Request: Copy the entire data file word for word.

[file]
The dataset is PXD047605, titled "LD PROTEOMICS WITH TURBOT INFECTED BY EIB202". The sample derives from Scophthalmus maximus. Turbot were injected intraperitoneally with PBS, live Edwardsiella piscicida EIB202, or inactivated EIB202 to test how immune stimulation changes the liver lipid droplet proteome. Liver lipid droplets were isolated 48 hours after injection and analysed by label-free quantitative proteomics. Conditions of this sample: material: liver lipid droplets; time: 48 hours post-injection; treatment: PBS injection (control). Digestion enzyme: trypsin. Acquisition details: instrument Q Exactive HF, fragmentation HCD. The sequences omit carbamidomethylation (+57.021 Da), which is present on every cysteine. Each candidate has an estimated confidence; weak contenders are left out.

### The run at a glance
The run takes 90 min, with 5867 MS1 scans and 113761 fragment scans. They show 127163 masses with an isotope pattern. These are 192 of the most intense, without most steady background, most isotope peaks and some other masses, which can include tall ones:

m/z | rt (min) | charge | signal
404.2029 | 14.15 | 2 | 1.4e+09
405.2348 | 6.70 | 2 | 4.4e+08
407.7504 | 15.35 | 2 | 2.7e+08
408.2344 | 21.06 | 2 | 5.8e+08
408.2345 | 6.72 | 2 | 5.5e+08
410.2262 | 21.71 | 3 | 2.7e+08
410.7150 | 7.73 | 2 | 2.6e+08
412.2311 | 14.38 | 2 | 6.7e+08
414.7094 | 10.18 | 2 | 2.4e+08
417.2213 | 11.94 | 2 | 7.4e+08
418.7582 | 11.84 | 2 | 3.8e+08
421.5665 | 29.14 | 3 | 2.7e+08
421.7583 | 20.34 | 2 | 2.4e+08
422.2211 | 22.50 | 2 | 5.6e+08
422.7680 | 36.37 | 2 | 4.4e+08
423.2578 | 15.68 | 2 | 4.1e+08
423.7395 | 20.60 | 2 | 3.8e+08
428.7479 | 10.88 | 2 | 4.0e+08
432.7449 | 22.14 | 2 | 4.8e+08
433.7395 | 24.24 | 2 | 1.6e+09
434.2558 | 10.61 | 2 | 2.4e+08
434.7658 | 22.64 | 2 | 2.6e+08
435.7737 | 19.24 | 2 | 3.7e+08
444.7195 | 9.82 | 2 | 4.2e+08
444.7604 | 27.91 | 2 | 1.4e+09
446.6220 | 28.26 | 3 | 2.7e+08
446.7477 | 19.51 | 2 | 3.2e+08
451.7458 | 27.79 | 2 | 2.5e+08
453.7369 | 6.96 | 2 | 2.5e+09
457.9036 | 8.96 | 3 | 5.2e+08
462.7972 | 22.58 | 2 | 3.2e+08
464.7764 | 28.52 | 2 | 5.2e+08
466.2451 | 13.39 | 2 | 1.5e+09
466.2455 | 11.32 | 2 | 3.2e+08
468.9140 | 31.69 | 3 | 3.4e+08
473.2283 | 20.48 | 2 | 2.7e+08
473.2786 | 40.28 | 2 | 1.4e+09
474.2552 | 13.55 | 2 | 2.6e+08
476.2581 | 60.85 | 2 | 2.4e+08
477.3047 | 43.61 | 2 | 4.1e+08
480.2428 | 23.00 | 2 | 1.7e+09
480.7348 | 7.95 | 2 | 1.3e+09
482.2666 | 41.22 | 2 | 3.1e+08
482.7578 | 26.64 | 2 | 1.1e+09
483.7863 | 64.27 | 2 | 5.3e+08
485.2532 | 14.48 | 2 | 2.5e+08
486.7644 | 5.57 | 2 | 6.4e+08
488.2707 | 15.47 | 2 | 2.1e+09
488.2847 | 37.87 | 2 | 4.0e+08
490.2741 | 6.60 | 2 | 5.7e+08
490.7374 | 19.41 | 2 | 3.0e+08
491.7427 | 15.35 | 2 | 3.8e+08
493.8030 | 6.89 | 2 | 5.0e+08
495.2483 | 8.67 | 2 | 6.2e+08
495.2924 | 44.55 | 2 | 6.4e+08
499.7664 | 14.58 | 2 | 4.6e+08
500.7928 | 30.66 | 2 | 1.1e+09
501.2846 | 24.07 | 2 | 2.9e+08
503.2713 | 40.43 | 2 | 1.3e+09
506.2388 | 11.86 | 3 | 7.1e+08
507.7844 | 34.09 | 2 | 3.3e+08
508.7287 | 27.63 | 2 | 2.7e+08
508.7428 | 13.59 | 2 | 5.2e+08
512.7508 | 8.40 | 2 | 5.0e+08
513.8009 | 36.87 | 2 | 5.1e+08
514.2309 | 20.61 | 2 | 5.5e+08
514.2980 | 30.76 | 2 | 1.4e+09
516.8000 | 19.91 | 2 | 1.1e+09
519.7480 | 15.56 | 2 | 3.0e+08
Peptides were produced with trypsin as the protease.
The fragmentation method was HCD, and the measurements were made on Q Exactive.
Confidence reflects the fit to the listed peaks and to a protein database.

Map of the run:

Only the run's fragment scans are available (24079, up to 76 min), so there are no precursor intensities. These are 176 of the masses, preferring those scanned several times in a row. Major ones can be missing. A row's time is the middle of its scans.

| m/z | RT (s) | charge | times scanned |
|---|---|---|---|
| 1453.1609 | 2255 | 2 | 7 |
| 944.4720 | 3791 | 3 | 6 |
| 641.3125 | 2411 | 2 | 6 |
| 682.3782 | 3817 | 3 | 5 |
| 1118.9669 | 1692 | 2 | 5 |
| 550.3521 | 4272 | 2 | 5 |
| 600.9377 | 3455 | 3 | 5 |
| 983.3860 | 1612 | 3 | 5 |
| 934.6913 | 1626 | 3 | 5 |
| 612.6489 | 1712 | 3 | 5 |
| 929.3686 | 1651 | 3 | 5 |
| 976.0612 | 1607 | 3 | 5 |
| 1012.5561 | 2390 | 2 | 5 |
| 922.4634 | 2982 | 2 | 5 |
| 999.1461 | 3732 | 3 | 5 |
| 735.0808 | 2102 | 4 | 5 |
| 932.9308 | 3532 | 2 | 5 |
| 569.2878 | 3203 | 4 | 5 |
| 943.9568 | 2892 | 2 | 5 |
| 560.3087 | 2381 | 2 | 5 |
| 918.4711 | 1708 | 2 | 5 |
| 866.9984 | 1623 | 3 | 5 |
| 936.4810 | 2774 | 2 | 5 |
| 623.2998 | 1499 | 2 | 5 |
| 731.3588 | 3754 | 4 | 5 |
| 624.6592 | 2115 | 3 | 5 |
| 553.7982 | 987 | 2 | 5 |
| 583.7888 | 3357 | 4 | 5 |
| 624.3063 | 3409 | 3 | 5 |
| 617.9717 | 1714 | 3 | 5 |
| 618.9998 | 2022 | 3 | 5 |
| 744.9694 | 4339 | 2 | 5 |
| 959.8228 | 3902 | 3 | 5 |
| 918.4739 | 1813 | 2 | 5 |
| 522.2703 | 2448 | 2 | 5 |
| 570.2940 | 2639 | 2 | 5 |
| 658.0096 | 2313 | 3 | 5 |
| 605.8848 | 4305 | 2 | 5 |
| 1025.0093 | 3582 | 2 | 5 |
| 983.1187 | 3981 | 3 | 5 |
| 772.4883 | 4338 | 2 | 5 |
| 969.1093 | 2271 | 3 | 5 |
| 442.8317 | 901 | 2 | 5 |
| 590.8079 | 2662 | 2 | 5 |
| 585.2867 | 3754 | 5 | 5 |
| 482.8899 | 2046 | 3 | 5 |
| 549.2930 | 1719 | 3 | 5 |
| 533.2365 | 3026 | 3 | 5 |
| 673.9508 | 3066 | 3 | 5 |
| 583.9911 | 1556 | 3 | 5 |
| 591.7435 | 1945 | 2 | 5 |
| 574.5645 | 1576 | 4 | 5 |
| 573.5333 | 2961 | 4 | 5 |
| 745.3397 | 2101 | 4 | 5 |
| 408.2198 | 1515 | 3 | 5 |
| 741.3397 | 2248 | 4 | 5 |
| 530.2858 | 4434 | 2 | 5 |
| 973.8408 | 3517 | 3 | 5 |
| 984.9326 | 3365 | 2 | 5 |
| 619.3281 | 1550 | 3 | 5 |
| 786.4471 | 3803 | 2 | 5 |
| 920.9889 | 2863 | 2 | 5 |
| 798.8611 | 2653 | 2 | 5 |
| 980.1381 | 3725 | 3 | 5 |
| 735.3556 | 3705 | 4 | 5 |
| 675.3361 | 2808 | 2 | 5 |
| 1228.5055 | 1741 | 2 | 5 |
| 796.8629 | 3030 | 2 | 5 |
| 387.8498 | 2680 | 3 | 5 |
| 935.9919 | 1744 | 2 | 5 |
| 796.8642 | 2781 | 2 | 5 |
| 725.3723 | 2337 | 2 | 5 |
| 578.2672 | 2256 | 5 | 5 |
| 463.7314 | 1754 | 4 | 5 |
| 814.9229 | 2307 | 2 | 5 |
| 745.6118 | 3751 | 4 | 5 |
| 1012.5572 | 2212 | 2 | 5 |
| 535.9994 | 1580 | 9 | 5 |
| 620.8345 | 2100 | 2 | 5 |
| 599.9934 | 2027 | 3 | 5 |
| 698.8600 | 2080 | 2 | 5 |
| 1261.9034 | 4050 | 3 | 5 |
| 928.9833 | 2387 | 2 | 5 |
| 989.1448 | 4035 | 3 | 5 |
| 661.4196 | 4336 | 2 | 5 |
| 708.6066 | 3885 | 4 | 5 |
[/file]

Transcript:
The dataset is PXD047605, titled "LD PROTEOMICS WITH TURBOT INFECTED BY EIB202". The sample derives from Scophthalmus maximus. Turbot were injected intraperitoneally with PBS, live Edwardsiella piscicida EIB202, or inactivated EIB202 to test how immune stimulation changes the liver lipid droplet proteome. Liver lipid droplets were isolated 48 hours after injection and analysed by label-free quantitative proteomics. Conditions of this sample: material: liver lipid droplets; time: 48 hours post-injection; treatment: PBS injection (control). Digestion enzyme: trypsin. Acquisition details: instrument Q Exactive HF, fragmentation HCD. The sequences omit carbamidomethylation (+57.021 Da), which is present on every cysteine. Each candidate has an estimated confidence; weak contenders are left out.

### The run at a glance
The run takes 90 min, with 5867 MS1 scans and 113761 fragment scans. They show 127163 masses with an isotope pattern. These are 192 of the most intense, without most steady background, most isotope peaks and some other masses, which can include tall ones:

m/z | rt (min) | charge | signal
404.2029 | 14.15 | 2 | 1.4e+09
405.2348 | 6.70 | 2 | 4.4e+08
407.7504 | 15.35 | 2 | 2.7e+08
408.2344 | 21.06 | 2 | 5.8e+08
408.2345 | 6.72 | 2 | 5.5e+08
410.2262 | 21.71 | 3 | 2.7e+08
410.7150 | 7.73 | 2 | 2.6e+08
412.2311 | 14.38 | 2 | 6.7e+08
414.7094 | 10.18 | 2 | 2.4e+08
417.2213 | 11.94 | 2 | 7.4e+08
418.7582 | 11.84 | 2 | 3.8e+08
421.5665 | 29.14 | 3 | 2.7e+08
421.7583 | 20.34 | 2 | 2.4e+08
422.2211 | 22.50 | 2 | 5.6e+08
422.7680 | 36.37 | 2 | 4.4e+08
423.2578 | 15.68 | 2 | 4.1e+08
423.7395 | 20.60 | 2 | 3.8e+08
428.7479 | 10.88 | 2 | 4.0e+08
432.7449 | 22.14 | 2 | 4.8e+08
433.7395 | 24.24 | 2 | 1.6e+09
434.2558 | 10.61 | 2 | 2.4e+08
434.7658 | 22.64 | 2 | 2.6e+08
435.7737 | 19.24 | 2 | 3.7e+08
444.7195 | 9.82 | 2 | 4.2e+08
444.7604 | 27.91 | 2 | 1.4e+09
446.6220 | 28.26 | 3 | 2.7e+08
446.7477 | 19.51 | 2 | 3.2e+08
451.7458 | 27.79 | 2 | 2.5e+08
453.7369 | 6.96 | 2 | 2.5e+09
457.9036 | 8.96 | 3 | 5.2e+08
462.7972 | 22.58 | 2 | 3.2e+08
464.7764 | 28.52 | 2 | 5.2e+08
466.2451 | 13.39 | 2 | 1.5e+09
466.2455 | 11.32 | 2 | 3.2e+08
468.9140 | 31.69 | 3 | 3.4e+08
473.2283 | 20.48 | 2 | 2.7e+08
473.2786 | 40.28 | 2 | 1.4e+09
474.2552 | 13.55 | 2 | 2.6e+08
476.2581 | 60.85 | 2 | 2.4e+08
477.3047 | 43.61 | 2 | 4.1e+08
480.2428 | 23.00 | 2 | 1.7e+09
480.7348 | 7.95 | 2 | 1.3e+09
482.2666 | 41.22 | 2 | 3.1e+08
482.7578 | 26.64 | 2 | 1.1e+09
483.7863 | 64.27 | 2 | 5.3e+08
485.2532 | 14.48 | 2 | 2.5e+08
486.7644 | 5.57 | 2 | 6.4e+08
488.2707 | 15.47 | 2 | 2.1e+09
488.2847 | 37.87 | 2 | 4.0e+08
490.2741 | 6.60 | 2 | 5.7e+08
490.7374 | 19.41 | 2 | 3.0e+08
491.7427 | 15.35 | 2 | 3.8e+08
493.8030 | 6.89 | 2 | 5.0e+08
495.2483 | 8.67 | 2 | 6.2e+08
495.2924 | 44.55 | 2 | 6.4e+08
499.7664 | 14.58 | 2 | 4.6e+08
500.7928 | 30.66 | 2 | 1.1e+09
501.2846 | 24.07 | 2 | 2.9e+08
503.2713 | 40.43 | 2 | 1.3e+09
506.2388 | 11.86 | 3 | 7.1e+08
507.7844 | 34.09 | 2 | 3.3e+08
508.7287 | 27.63 | 2 | 2.7e+08
508.7428 | 13.59 | 2 | 5.2e+08
512.7508 | 8.40 | 2 | 5.0e+08
513.8009 | 36.87 | 2 | 5.1e+08
514.2309 | 20.61 | 2 | 5.5e+08
514.2980 | 30.76 | 2 | 1.4e+09
516.8000 | 19.91 | 2 | 1.1e+09
519.7480 | 15.56 | 2 | 3.0e+08
Peptides were produced with trypsin as the protease.
The fragmentation method was HCD, and the measurements were made on Q Exactive.
Confidence reflects the fit to the listed peaks and to a protein database.

Map of the run:

Only the run's fragment scans are available (24079, up to 76 min), so there are no precursor intensities. These are 176 of the masses, preferring those scanned several times in a row. Major ones can be missing. A row's time is the middle of its scans.

| m/z | RT (s) | charge | times scanned |
|---|---|---|---|
| 1453.1609 | 2255 | 2 | 7 |
| 944.4720 | 3791 | 3 | 6 |
| 641.3125 | 2411 | 2 | 6 |
| 682.3782 | 3817 | 3 | 5 |
| 1118.9669 | 1692 | 2 | 5 |
| 550.3521 | 4272 | 2 | 5 |
| 600.9377 | 3455 | 3 | 5 |
| 983.3860 | 1612 | 3 | 5 |
| 934.6913 | 1626 | 3 | 5 |
| 612.6489 | 1712 | 3 | 5 |
| 929.3686 | 1651 | 3 | 5 |
| 976.0612 | 1607 | 3 | 5 |
| 1012.5561 | 2390 | 2 | 5 |
| 922.4634 | 2982 | 2 | 5 |
| 999.1461 | 3732 | 3 | 5 |
| 735.0808 | 2102 | 4 | 5 |
| 932.9308 | 3532 | 2 | 5 |
| 569.2878 | 3203 | 4 | 5 |
| 943.9568 | 2892 | 2 | 5 |
| 560.3087 | 2381 | 2 | 5 |
| 918.4711 | 1708 | 2 | 5 |
| 866.9984 | 1623 | 3 | 5 |
| 936.4810 | 2774 | 2 | 5 |
| 623.2998 | 1499 | 2 | 5 |
| 731.3588 | 3754 | 4 | 5 |
| 624.6592 | 2115 | 3 | 5 |
| 553.7982 | 987 | 2 | 5 |
| 583.7888 | 3357 | 4 | 5 |
| 624.3063 | 3409 | 3 | 5 |
| 617.9717 | 1714 | 3 | 5 |
| 618.9998 | 2022 | 3 | 5 |
| 744.9694 | 4339 | 2 | 5 |
| 959.8228 | 3902 | 3 | 5 |
| 918.4739 | 1813 | 2 | 5 |
| 522.2703 | 2448 | 2 | 5 |
| 570.2940 | 2639 | 2 | 5 |
| 658.0096 | 2313 | 3 | 5 |
| 605.8848 | 4305 | 2 | 5 |
| 1025.0093 | 3582 | 2 | 5 |
| 983.1187 | 3981 | 3 | 5 |
| 772.4883 | 4338 | 2 | 5 |
| 969.1093 | 2271 | 3 | 5 |
| 442.8317 | 901 | 2 | 5 |
| 590.8079 | 2662 | 2 | 5 |
| 585.2867 | 3754 | 5 | 5 |
| 482.8899 | 2046 | 3 | 5 |
| 549.2930 | 1719 | 3 | 5 |
| 533.2365 | 3026 | 3 | 5 |
| 673.9508 | 3066 | 3 | 5 |
| 583.9911 | 1556 | 3 | 5 |
| 591.7435 | 1945 | 2 | 5 |
| 574.5645 | 1576 | 4 | 5 |
| 573.5333 | 2961 | 4 | 5 |
| 745.3397 | 2101 | 4 | 5 |
| 408.2198 | 1515 | 3 | 5 |
| 741.3397 | 2248 | 4 | 5 |
| 530.2858 | 4434 | 2 | 5 |
| 973.8408 | 3517 | 3 | 5 |
| 984.9326 | 3365 | 2 | 5 |
| 619.3281 | 1550 | 3 | 5 |
| 786.4471 | 3803 | 2 | 5 |
| 920.9889 | 2863 | 2 | 5 |
| 798.8611 | 2653 | 2 | 5 |
| 980.1381 | 3725 | 3 | 5 |
| 735.3556 | 3705 | 4 | 5 |
| 675.3361 | 2808 | 2 | 5 |
| 1228.5055 | 1741 | 2 | 5 |
| 796.8629 | 3030 | 2 | 5 |
| 387.8498 | 2680 | 3 | 5 |
| 935.9919 | 1744 | 2 | 5 |
| 796.8642 | 2781 | 2 | 5 |
| 725.3723 | 2337 | 2 | 5 |
| 578.2672 | 2256 | 5 | 5 |
| 463.7314 | 1754 | 4 | 5 |
| 814.9229 | 2307 | 2 | 5 |
| 745.6118 | 3751 | 4 | 5 |
| 1012.5572 | 2212 | 2 | 5 |
| 535.9994 | 1580 | 9 | 5 |
| 620.8345 | 2100 | 2 | 5 |
| 599.9934 | 2027 | 3 | 5 |
| 698.8600 | 2080 | 2 | 5 |
| 1261.9034 | 4050 | 3 | 5 |
| 928.9833 | 2387 | 2 | 5 |
| 989.1448 | 4035 | 3 | 5 |
| 661.4196 | 4336 | 2 | 5 |
| 708.6066 | 3885 | 4 | 5 |